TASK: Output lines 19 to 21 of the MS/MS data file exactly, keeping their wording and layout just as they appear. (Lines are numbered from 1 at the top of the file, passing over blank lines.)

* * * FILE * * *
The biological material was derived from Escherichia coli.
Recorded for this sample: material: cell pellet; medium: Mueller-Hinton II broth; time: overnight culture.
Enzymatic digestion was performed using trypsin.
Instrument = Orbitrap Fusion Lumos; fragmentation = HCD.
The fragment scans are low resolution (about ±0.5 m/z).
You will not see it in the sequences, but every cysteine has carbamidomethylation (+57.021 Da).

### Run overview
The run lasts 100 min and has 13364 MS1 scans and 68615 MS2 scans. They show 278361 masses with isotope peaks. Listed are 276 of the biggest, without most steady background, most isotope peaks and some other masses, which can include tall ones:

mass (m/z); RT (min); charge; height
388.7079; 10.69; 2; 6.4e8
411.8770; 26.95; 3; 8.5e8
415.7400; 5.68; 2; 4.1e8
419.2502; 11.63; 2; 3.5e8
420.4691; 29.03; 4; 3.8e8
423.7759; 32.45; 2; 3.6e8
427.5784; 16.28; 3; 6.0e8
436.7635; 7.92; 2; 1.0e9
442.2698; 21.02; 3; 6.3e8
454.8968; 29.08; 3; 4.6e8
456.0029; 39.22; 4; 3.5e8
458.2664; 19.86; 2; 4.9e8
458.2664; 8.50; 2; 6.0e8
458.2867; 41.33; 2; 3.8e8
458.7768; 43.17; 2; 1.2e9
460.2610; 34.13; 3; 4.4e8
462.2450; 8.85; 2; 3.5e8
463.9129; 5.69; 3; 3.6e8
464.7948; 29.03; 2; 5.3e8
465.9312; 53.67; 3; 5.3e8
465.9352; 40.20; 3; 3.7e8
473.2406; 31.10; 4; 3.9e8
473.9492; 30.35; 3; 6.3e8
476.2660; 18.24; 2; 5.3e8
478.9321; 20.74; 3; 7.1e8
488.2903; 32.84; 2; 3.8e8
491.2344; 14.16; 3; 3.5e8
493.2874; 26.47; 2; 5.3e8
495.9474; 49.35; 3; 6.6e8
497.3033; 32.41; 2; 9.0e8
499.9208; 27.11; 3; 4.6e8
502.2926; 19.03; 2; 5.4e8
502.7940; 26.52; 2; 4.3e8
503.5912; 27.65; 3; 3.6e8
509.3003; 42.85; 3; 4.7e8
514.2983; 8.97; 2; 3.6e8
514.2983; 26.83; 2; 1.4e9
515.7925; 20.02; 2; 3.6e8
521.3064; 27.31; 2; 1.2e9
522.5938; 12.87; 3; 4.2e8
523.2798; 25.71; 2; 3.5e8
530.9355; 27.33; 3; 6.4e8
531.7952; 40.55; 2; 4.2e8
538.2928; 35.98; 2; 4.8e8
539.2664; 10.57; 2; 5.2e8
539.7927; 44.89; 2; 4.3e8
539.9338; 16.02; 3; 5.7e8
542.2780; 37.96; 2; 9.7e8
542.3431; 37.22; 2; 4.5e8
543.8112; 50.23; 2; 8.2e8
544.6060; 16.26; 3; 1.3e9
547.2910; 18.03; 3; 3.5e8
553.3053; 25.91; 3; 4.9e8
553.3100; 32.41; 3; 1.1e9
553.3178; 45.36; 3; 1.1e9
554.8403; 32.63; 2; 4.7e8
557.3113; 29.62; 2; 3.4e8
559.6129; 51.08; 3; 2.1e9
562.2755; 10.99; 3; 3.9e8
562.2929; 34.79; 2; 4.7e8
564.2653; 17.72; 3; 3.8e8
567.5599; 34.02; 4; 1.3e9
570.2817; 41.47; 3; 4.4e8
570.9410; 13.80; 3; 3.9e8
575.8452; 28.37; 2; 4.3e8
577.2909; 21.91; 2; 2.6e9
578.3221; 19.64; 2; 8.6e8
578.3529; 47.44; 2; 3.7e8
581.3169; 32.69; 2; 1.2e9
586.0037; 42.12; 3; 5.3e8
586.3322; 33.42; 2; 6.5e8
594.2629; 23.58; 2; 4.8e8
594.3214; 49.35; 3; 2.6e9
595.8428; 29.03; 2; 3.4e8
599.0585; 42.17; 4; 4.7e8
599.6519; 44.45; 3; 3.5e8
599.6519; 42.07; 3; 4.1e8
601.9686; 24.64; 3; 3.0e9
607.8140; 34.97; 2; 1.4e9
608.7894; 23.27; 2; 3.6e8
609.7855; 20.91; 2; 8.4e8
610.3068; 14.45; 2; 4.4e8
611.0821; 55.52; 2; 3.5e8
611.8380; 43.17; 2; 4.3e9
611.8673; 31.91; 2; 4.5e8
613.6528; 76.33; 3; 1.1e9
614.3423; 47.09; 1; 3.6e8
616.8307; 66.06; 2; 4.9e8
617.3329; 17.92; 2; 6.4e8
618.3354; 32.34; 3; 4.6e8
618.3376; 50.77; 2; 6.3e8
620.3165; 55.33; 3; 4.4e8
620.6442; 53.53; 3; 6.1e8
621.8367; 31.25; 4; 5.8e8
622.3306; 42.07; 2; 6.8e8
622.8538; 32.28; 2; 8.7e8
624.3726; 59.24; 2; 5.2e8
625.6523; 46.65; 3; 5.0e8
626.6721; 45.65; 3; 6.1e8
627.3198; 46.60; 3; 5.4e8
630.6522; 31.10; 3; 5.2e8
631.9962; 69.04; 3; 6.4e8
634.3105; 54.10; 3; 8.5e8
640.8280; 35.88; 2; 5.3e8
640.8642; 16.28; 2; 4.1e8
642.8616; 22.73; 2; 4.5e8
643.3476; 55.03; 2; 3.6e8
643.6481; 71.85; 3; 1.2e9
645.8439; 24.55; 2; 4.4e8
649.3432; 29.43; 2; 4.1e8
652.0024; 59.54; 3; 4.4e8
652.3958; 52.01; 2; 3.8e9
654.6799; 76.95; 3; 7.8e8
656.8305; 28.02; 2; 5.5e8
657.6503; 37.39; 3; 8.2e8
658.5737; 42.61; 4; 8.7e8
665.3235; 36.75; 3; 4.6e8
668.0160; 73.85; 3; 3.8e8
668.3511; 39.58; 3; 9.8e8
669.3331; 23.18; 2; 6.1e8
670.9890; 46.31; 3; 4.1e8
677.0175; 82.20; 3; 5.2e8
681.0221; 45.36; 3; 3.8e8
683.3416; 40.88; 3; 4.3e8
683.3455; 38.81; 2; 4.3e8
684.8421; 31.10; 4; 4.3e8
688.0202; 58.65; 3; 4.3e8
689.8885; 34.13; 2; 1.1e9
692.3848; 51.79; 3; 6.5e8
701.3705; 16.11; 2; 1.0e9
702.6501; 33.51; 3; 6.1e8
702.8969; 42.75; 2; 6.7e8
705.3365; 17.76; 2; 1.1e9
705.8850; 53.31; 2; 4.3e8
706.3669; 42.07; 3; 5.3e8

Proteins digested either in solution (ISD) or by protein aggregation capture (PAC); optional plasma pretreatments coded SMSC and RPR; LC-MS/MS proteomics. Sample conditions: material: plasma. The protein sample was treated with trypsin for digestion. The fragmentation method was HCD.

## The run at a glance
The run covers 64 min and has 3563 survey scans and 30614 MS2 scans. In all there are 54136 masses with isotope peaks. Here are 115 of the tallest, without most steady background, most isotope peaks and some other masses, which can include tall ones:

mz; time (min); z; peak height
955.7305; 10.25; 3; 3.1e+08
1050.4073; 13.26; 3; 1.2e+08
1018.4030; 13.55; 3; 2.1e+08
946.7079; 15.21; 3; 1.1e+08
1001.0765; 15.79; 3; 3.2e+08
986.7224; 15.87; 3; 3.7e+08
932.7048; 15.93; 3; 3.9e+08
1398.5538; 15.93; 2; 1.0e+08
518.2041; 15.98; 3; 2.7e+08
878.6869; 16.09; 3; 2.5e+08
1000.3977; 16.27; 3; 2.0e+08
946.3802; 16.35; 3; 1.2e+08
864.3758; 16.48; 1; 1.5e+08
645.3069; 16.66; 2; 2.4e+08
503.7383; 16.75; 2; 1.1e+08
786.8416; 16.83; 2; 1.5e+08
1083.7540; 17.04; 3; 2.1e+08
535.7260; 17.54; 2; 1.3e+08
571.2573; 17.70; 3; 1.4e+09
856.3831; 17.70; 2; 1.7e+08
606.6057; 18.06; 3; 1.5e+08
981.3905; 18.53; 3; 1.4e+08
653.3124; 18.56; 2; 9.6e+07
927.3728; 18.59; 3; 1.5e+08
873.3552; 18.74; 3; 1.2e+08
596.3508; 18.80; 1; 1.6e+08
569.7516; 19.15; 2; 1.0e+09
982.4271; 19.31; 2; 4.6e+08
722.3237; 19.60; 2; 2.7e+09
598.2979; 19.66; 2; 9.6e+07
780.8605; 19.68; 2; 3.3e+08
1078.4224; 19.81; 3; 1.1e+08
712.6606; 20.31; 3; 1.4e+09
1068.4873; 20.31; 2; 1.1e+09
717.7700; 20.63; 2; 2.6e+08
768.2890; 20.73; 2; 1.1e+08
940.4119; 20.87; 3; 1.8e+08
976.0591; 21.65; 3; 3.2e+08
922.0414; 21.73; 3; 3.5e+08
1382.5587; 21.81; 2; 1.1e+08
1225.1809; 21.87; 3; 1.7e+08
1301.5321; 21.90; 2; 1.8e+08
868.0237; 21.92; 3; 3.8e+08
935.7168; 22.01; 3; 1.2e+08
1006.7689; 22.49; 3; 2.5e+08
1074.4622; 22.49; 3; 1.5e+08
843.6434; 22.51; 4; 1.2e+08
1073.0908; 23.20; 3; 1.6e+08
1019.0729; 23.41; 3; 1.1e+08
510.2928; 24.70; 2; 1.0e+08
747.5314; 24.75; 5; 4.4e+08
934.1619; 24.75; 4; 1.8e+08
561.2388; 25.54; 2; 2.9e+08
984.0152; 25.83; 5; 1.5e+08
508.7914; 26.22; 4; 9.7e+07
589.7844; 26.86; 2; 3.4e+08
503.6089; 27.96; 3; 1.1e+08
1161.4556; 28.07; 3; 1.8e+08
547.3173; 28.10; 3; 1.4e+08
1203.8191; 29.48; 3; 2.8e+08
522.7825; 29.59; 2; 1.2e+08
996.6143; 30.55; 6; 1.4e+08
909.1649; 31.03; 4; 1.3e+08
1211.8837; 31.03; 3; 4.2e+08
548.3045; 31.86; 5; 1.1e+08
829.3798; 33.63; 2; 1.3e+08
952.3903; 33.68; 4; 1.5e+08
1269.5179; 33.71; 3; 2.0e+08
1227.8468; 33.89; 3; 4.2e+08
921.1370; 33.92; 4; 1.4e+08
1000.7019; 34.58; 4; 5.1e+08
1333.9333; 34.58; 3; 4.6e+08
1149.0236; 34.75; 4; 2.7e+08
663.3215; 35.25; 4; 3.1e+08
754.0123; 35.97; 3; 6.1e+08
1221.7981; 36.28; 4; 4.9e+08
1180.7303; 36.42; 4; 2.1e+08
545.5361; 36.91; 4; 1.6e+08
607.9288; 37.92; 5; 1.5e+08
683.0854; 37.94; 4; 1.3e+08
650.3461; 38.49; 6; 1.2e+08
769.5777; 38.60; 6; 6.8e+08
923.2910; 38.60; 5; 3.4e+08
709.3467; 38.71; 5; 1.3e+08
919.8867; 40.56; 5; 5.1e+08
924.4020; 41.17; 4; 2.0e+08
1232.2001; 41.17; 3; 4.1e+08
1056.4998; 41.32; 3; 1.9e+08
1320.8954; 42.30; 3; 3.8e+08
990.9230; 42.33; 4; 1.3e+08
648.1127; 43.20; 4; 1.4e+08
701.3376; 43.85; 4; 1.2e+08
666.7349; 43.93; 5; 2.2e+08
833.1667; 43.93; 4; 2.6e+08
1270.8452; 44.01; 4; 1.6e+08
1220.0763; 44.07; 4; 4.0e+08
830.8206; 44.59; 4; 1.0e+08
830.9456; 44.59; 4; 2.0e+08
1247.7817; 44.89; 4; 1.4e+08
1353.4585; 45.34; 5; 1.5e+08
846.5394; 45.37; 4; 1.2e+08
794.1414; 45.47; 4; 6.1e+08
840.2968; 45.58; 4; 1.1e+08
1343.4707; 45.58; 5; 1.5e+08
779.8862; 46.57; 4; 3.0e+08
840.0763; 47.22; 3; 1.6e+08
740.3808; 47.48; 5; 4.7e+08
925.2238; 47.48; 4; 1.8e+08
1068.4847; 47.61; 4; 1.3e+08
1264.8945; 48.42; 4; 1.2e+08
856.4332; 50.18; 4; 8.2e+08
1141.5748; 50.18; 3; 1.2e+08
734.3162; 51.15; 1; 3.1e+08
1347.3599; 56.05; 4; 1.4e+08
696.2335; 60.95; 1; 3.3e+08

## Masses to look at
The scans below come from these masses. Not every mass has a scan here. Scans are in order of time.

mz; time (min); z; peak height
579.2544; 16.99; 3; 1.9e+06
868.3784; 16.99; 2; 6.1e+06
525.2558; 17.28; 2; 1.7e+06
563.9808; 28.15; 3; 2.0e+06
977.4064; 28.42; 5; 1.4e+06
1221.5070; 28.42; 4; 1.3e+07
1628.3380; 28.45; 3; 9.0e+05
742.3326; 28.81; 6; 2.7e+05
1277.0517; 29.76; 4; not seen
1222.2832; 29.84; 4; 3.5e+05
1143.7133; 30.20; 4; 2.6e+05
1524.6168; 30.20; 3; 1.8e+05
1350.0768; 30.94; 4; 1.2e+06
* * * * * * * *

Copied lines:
454.8968; 29.08; 3; 4.6e8
456.0029; 39.22; 4; 3.5e8
458.2664; 19.86; 2; 4.9e8